HOUSTON — A local dine-in theater company thought it was prepared for a crisis like COVID-19.
When public health officials forced the closure of its nine Houston-area locations in March, the owners thought they were covered.
“For medium-sized businesses that purchase this policy, it gives them peace of mind that they have are going to have some sort of revenue,” said Michael Hawash, attorney for SCGM Inc., which operates Star Cinema Grills and District Theaters.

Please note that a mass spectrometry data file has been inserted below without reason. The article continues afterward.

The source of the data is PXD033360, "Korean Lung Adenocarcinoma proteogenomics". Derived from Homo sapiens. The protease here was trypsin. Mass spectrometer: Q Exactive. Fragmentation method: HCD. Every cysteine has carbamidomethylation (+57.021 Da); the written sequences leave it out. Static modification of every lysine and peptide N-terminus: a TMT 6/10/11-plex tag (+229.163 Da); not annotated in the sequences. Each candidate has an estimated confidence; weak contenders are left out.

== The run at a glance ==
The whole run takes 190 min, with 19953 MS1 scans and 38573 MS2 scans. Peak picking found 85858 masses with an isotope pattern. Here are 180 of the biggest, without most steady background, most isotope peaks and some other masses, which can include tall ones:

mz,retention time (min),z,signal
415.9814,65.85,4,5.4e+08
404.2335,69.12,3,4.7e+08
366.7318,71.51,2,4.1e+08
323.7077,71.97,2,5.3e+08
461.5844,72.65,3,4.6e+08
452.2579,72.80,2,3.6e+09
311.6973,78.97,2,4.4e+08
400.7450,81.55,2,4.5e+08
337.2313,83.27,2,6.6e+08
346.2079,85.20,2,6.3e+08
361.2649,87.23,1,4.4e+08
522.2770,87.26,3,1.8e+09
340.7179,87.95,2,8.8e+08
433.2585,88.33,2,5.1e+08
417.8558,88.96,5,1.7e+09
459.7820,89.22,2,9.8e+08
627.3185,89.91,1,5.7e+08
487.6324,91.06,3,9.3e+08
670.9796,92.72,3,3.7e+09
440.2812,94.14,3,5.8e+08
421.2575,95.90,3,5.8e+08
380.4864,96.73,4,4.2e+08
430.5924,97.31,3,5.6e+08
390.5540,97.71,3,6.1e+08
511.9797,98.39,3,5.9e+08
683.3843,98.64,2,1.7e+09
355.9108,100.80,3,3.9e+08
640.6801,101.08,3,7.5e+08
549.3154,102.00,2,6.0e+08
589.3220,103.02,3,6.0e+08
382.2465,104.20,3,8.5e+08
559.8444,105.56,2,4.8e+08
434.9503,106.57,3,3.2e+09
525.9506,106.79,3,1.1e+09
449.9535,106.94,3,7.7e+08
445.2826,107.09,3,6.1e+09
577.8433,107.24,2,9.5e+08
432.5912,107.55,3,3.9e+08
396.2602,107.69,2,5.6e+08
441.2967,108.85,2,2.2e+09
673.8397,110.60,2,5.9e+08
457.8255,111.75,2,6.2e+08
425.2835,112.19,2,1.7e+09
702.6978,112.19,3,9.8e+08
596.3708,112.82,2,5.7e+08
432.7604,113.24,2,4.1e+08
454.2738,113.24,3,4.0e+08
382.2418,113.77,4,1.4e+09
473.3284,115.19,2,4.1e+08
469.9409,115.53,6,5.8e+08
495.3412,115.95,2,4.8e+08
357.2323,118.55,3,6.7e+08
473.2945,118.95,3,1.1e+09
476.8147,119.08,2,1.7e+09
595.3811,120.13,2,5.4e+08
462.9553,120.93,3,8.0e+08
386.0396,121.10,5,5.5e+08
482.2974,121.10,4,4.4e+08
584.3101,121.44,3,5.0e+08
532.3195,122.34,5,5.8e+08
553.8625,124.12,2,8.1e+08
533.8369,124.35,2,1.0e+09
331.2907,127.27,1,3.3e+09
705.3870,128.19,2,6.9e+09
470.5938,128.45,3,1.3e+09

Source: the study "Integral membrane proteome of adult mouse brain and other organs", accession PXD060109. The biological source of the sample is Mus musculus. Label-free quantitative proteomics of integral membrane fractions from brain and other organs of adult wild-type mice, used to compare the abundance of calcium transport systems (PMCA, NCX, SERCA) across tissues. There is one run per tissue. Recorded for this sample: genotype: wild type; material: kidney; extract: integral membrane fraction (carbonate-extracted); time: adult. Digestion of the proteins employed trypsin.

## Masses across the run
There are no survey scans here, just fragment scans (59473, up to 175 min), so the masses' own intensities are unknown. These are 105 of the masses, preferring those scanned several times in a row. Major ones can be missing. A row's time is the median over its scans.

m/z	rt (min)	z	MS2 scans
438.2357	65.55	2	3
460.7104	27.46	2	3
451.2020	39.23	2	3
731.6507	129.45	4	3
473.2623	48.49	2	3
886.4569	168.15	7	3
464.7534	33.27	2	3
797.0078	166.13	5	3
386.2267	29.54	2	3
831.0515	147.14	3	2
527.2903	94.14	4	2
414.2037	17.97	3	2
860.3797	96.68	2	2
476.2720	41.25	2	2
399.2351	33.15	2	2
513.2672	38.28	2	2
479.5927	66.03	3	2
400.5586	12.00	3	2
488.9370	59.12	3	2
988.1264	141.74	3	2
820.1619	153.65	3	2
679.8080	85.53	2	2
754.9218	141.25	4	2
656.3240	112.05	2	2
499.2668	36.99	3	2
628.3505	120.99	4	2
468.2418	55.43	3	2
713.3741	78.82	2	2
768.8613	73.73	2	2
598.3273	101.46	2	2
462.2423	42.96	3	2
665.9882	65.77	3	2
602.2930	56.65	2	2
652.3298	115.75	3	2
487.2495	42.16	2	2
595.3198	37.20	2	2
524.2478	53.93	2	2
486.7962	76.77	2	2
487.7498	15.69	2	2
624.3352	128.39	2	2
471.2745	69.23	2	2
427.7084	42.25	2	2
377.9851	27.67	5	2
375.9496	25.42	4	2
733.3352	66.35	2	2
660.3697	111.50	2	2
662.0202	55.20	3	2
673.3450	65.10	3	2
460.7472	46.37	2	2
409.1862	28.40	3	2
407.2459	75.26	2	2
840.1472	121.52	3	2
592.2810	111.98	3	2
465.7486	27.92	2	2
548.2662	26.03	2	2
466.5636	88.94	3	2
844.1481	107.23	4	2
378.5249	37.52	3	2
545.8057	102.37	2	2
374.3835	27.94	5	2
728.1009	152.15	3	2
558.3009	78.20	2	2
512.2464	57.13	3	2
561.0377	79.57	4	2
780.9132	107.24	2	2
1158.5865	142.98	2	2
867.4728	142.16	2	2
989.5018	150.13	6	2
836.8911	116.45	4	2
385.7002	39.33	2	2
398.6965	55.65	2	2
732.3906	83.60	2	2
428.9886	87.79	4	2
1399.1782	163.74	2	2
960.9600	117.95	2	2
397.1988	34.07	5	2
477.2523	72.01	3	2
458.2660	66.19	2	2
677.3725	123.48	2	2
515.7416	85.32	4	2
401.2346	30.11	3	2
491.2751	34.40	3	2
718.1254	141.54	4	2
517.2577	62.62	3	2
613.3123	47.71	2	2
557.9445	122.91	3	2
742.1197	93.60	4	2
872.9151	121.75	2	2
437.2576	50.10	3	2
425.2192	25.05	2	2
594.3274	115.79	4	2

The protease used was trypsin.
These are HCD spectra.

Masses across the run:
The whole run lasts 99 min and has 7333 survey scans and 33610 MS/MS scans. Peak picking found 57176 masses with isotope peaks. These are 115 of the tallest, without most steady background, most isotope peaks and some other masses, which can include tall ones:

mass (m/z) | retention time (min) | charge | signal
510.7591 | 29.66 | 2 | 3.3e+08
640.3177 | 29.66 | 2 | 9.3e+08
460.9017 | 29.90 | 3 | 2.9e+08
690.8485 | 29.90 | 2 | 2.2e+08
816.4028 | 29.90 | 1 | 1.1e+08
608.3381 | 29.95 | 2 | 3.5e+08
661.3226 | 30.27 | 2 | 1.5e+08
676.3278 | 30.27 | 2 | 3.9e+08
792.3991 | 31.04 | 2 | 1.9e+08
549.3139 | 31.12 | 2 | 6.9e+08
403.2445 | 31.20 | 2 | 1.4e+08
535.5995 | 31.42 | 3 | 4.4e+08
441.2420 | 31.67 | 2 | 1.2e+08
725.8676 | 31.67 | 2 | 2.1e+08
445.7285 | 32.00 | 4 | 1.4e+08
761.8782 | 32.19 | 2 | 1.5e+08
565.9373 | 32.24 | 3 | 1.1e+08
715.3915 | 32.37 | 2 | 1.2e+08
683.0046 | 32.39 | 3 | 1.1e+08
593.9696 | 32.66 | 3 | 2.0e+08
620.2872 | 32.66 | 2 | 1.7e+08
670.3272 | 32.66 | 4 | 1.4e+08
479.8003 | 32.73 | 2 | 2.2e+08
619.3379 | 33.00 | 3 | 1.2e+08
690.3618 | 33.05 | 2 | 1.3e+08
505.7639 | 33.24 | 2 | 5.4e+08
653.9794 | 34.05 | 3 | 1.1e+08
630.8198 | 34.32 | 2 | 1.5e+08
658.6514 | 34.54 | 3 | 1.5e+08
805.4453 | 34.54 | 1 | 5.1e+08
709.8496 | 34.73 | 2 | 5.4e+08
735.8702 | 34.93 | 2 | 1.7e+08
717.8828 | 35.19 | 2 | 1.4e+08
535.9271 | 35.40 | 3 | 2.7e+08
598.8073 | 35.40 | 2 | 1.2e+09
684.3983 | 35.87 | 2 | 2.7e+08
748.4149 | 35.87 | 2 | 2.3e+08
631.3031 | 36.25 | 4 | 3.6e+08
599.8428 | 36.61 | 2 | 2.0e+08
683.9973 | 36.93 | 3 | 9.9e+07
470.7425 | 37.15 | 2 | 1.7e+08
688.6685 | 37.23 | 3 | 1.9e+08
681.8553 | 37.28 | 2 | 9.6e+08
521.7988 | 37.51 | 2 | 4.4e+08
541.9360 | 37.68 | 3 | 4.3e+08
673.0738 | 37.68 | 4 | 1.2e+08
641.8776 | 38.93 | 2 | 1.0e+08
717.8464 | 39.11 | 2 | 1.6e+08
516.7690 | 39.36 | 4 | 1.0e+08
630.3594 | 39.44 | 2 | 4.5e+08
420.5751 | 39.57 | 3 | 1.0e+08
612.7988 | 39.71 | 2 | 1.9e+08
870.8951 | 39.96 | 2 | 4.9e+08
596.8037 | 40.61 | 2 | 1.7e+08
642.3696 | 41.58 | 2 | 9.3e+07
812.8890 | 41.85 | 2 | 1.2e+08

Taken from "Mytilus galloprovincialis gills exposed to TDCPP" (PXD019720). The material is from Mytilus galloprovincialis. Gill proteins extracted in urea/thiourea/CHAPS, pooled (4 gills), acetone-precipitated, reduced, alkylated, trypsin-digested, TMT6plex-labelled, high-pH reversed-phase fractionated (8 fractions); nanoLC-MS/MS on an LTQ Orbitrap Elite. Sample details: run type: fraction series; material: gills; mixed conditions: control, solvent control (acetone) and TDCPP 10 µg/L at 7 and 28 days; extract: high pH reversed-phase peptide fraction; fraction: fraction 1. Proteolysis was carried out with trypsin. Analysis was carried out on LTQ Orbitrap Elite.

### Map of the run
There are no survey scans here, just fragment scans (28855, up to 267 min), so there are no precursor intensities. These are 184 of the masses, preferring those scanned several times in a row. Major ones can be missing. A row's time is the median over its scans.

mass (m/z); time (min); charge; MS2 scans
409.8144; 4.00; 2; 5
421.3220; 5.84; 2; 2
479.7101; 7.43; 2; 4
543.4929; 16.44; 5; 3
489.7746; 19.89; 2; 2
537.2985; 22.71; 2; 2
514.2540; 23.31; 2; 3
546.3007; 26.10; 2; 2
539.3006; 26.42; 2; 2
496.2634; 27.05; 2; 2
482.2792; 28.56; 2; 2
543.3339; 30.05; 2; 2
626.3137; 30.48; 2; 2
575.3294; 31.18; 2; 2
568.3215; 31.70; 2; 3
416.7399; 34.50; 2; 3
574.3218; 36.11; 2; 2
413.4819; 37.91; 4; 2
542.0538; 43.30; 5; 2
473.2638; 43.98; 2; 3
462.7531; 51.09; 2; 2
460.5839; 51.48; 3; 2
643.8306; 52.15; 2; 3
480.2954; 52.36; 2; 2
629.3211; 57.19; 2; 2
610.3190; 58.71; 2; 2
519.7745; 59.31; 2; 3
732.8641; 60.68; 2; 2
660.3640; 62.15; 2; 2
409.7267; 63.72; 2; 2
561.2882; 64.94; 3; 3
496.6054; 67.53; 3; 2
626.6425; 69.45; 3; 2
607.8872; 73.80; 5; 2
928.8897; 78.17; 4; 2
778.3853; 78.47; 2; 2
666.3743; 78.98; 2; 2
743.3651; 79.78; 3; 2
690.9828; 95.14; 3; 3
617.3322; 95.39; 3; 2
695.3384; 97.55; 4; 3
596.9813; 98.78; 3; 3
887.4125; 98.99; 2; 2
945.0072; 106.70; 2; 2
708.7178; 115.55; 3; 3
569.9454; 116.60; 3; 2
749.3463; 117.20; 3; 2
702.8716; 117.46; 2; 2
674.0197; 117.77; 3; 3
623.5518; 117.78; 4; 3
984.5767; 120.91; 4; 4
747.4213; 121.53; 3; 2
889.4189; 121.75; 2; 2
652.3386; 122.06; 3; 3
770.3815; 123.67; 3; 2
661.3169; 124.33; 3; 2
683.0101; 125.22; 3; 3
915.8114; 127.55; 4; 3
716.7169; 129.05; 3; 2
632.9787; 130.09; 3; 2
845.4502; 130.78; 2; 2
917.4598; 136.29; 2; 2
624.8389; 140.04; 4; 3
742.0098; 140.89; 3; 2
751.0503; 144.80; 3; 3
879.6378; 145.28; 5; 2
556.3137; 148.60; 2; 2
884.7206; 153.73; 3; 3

The “pandemic event” insurance policy was marketed by underwriters as a way to “boost your establishment’s immunity” and “vaccinate your bottom line” during an outbreak. As advertised, the coverage would reimburse loss of wages, cleaning and other mitigation-related costs and crisis management expenses if a public health authority shut down operations.
Star Cinema grill signed up, paying nearly $40,000 in premiums for $1 million in coverage, according to Hawash. But he said instead of peace of mind, his client has experienced headaches and hassles after filing a claim.
“Already it appears to us that Lloyds of London is backing out and trying to renege on these types of claims,” Hawash said.